Mainland lifestyle does not and should not apply here

My heart broke when I moved to Maui.

Like a siren, these islands and the aloha spirit enchanted me, as they do so many. The enchantment soon wore off, for me, when I discovered that cultural appropriation and oppression had been cleverly cloaked in a lucrative advertising campaign for economic gain and development. As Joni Mitchell’s song says, we are paving paradise and putting up parking lots. Literally.

What if we, the people, got it wrong? What if this pandemic and all the challenges we face on these islands is a gift? Perhaps a precious gift to redefine what it means to be a resident and a visitor to Hawaii. What if the pandemic is an invitation to collectively change the system? What if this is our chance to reinvent a new way to live in harmony with the land for a sustainable future?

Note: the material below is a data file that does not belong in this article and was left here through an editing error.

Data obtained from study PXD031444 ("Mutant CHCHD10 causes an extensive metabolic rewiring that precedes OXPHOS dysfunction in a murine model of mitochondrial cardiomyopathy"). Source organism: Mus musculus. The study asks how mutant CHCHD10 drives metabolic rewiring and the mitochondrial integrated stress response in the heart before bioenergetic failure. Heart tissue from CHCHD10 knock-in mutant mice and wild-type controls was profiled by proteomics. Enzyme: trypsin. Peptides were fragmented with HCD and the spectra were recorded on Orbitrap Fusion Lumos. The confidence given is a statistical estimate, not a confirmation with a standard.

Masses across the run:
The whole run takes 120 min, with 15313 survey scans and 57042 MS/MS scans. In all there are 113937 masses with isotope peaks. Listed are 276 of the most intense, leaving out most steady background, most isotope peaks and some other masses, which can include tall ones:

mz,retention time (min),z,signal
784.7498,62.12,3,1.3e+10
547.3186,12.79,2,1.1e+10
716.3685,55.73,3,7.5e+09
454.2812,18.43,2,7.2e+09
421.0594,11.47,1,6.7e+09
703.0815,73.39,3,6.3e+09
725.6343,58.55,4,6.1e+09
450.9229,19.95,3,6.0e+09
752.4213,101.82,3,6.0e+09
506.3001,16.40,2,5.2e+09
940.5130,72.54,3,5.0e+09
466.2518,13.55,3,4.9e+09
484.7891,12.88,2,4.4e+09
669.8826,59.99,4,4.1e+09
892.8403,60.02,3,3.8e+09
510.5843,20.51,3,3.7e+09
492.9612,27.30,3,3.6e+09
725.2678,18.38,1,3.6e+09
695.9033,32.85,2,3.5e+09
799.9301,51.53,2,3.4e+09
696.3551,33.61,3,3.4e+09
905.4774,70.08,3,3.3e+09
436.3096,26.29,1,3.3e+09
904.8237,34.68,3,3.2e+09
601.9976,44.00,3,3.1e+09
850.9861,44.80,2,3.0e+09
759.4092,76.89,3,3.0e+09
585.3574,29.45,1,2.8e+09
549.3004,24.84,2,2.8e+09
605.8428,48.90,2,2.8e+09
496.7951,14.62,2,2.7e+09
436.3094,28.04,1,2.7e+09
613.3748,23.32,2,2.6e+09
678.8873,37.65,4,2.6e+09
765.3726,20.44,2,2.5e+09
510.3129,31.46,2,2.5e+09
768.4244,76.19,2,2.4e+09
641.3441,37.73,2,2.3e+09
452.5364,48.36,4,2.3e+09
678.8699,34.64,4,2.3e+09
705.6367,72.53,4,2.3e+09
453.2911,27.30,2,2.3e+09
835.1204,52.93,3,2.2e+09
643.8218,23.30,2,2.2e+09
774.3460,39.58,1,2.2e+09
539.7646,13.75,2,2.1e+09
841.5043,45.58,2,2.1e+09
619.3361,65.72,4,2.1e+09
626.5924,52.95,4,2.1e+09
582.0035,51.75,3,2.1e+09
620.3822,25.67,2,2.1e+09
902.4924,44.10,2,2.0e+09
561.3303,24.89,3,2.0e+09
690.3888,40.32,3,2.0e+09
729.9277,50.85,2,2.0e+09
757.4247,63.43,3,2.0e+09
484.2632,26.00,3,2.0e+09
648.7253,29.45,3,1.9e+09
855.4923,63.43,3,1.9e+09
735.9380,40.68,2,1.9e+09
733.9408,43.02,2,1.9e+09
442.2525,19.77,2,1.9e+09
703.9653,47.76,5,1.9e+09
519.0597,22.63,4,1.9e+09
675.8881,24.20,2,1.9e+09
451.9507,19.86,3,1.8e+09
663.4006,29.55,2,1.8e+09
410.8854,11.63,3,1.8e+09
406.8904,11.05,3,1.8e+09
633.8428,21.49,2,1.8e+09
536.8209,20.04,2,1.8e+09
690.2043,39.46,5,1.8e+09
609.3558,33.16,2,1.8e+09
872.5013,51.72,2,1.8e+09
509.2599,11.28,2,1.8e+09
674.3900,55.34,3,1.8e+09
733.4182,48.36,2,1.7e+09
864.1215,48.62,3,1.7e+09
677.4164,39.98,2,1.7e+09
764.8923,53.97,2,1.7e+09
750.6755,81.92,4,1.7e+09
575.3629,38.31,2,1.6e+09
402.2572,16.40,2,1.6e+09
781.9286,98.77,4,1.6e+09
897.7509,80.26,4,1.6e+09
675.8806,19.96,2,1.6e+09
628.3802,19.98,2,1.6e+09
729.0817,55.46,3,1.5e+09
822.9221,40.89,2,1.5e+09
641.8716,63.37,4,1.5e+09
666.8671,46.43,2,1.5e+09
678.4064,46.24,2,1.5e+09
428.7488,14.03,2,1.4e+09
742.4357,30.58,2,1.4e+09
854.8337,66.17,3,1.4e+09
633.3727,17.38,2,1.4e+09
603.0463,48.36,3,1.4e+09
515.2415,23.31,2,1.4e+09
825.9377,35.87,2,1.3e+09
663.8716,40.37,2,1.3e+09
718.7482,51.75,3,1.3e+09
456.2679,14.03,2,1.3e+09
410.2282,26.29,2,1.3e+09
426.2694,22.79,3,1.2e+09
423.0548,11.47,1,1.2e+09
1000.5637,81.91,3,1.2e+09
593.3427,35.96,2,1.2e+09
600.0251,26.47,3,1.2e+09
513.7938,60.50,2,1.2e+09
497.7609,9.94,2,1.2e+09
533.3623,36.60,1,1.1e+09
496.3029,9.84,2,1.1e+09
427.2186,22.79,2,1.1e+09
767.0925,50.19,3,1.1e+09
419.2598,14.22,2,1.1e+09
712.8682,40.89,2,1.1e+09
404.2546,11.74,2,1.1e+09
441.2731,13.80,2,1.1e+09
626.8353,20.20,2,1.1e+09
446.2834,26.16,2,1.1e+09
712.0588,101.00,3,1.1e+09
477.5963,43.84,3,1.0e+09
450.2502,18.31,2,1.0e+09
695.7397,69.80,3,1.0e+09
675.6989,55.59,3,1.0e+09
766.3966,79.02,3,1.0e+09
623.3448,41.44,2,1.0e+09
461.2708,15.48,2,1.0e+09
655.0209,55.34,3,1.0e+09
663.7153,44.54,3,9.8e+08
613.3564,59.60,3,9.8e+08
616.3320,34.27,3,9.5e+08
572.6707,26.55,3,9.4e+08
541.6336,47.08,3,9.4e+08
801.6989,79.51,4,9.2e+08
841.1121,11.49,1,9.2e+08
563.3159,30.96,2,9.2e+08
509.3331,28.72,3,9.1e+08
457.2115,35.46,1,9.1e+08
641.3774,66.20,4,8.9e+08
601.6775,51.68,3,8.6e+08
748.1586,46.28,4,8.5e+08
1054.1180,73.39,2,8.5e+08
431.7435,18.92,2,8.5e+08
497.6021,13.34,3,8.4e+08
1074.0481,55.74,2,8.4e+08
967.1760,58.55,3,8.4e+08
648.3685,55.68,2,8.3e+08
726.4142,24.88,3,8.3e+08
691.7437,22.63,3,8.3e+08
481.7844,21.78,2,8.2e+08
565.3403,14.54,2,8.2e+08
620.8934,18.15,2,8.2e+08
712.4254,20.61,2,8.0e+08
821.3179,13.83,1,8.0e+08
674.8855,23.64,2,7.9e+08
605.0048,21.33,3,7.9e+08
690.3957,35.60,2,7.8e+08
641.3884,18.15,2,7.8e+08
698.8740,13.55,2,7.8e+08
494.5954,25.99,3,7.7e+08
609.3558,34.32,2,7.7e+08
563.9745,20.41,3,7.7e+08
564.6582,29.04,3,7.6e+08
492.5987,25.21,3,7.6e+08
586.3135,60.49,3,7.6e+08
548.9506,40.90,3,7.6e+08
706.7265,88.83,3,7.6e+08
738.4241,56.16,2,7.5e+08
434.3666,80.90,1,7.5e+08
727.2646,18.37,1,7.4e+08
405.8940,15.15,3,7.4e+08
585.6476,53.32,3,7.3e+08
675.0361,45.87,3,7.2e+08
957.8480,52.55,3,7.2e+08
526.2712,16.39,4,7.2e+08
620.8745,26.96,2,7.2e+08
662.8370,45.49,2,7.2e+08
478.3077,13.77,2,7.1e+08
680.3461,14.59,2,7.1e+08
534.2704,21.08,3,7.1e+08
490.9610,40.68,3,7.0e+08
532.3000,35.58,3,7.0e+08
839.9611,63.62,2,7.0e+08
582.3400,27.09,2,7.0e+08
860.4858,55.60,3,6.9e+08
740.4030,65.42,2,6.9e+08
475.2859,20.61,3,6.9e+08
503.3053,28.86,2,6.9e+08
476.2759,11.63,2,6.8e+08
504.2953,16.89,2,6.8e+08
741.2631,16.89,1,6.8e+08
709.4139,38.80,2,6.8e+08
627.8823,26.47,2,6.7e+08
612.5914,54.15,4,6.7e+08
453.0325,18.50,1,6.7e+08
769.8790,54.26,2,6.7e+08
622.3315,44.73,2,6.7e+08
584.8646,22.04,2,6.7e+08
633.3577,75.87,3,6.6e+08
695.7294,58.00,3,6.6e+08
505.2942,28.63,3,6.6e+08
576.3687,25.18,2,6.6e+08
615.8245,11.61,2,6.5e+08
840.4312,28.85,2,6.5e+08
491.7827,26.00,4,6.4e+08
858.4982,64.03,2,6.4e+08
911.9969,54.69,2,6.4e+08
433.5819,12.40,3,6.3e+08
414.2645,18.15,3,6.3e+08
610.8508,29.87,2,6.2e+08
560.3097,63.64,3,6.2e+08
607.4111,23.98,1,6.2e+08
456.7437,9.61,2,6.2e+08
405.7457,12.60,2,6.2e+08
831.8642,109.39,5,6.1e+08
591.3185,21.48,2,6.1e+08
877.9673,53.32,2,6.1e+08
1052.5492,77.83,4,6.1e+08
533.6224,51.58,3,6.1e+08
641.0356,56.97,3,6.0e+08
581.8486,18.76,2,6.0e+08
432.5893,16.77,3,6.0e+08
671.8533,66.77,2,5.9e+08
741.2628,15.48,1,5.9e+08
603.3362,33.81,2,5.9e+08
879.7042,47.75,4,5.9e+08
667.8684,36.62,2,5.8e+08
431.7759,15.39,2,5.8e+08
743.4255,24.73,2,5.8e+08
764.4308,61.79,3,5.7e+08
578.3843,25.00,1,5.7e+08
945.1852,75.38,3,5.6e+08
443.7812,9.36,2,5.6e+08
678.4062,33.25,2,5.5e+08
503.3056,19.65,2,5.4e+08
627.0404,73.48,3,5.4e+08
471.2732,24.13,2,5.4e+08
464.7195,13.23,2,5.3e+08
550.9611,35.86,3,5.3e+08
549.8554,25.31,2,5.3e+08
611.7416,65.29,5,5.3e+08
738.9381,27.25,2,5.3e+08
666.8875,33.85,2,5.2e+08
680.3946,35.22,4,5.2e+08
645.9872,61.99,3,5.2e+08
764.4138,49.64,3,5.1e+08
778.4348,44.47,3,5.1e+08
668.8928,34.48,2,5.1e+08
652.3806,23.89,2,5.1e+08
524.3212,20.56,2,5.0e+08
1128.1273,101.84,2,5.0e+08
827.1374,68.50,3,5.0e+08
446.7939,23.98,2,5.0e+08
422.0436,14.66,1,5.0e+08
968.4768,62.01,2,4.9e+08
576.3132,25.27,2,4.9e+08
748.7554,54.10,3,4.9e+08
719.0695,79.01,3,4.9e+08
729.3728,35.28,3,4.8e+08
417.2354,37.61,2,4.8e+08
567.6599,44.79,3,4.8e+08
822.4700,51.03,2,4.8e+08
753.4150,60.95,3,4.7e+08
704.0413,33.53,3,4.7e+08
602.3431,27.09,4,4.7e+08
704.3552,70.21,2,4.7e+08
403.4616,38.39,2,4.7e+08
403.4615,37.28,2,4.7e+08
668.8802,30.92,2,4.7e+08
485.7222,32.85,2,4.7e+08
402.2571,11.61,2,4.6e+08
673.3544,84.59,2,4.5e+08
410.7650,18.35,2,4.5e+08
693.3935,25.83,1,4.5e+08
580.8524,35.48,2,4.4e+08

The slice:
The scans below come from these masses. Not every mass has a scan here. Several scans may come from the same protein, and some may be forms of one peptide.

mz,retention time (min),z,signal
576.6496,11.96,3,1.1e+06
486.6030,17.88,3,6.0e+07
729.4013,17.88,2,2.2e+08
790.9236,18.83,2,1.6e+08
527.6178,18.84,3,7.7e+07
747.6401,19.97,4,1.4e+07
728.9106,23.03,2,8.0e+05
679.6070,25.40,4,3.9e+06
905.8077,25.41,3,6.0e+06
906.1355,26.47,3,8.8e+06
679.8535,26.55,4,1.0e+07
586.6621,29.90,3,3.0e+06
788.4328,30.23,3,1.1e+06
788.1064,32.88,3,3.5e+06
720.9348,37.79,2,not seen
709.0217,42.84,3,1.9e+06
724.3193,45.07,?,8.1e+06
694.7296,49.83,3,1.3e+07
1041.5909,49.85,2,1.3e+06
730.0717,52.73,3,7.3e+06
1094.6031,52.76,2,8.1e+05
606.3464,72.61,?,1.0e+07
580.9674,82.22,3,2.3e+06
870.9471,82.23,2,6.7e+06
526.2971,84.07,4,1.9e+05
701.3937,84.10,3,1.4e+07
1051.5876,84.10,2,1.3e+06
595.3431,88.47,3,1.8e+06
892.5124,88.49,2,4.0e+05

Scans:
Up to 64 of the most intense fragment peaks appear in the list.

We’ve got a lot of problems on Maui. Environmental, cultural and economic division has only exacerbated how we as a community navigate a global pandemic. We’re now watching our political representatives struggle with this pivotal moment.

The reason we are all here is to thrive with beauty. Maui feels like home to many because it’s the place we feel most alive.

The current moral authority of our community sits upon a cracked foundation with a deceptive advertising campaign bearing down pressures to consume rather than preserve. To heal this community, we need a collective realization that the Mainland lifestyle does not and should not apply to these islands.

Sahara Sun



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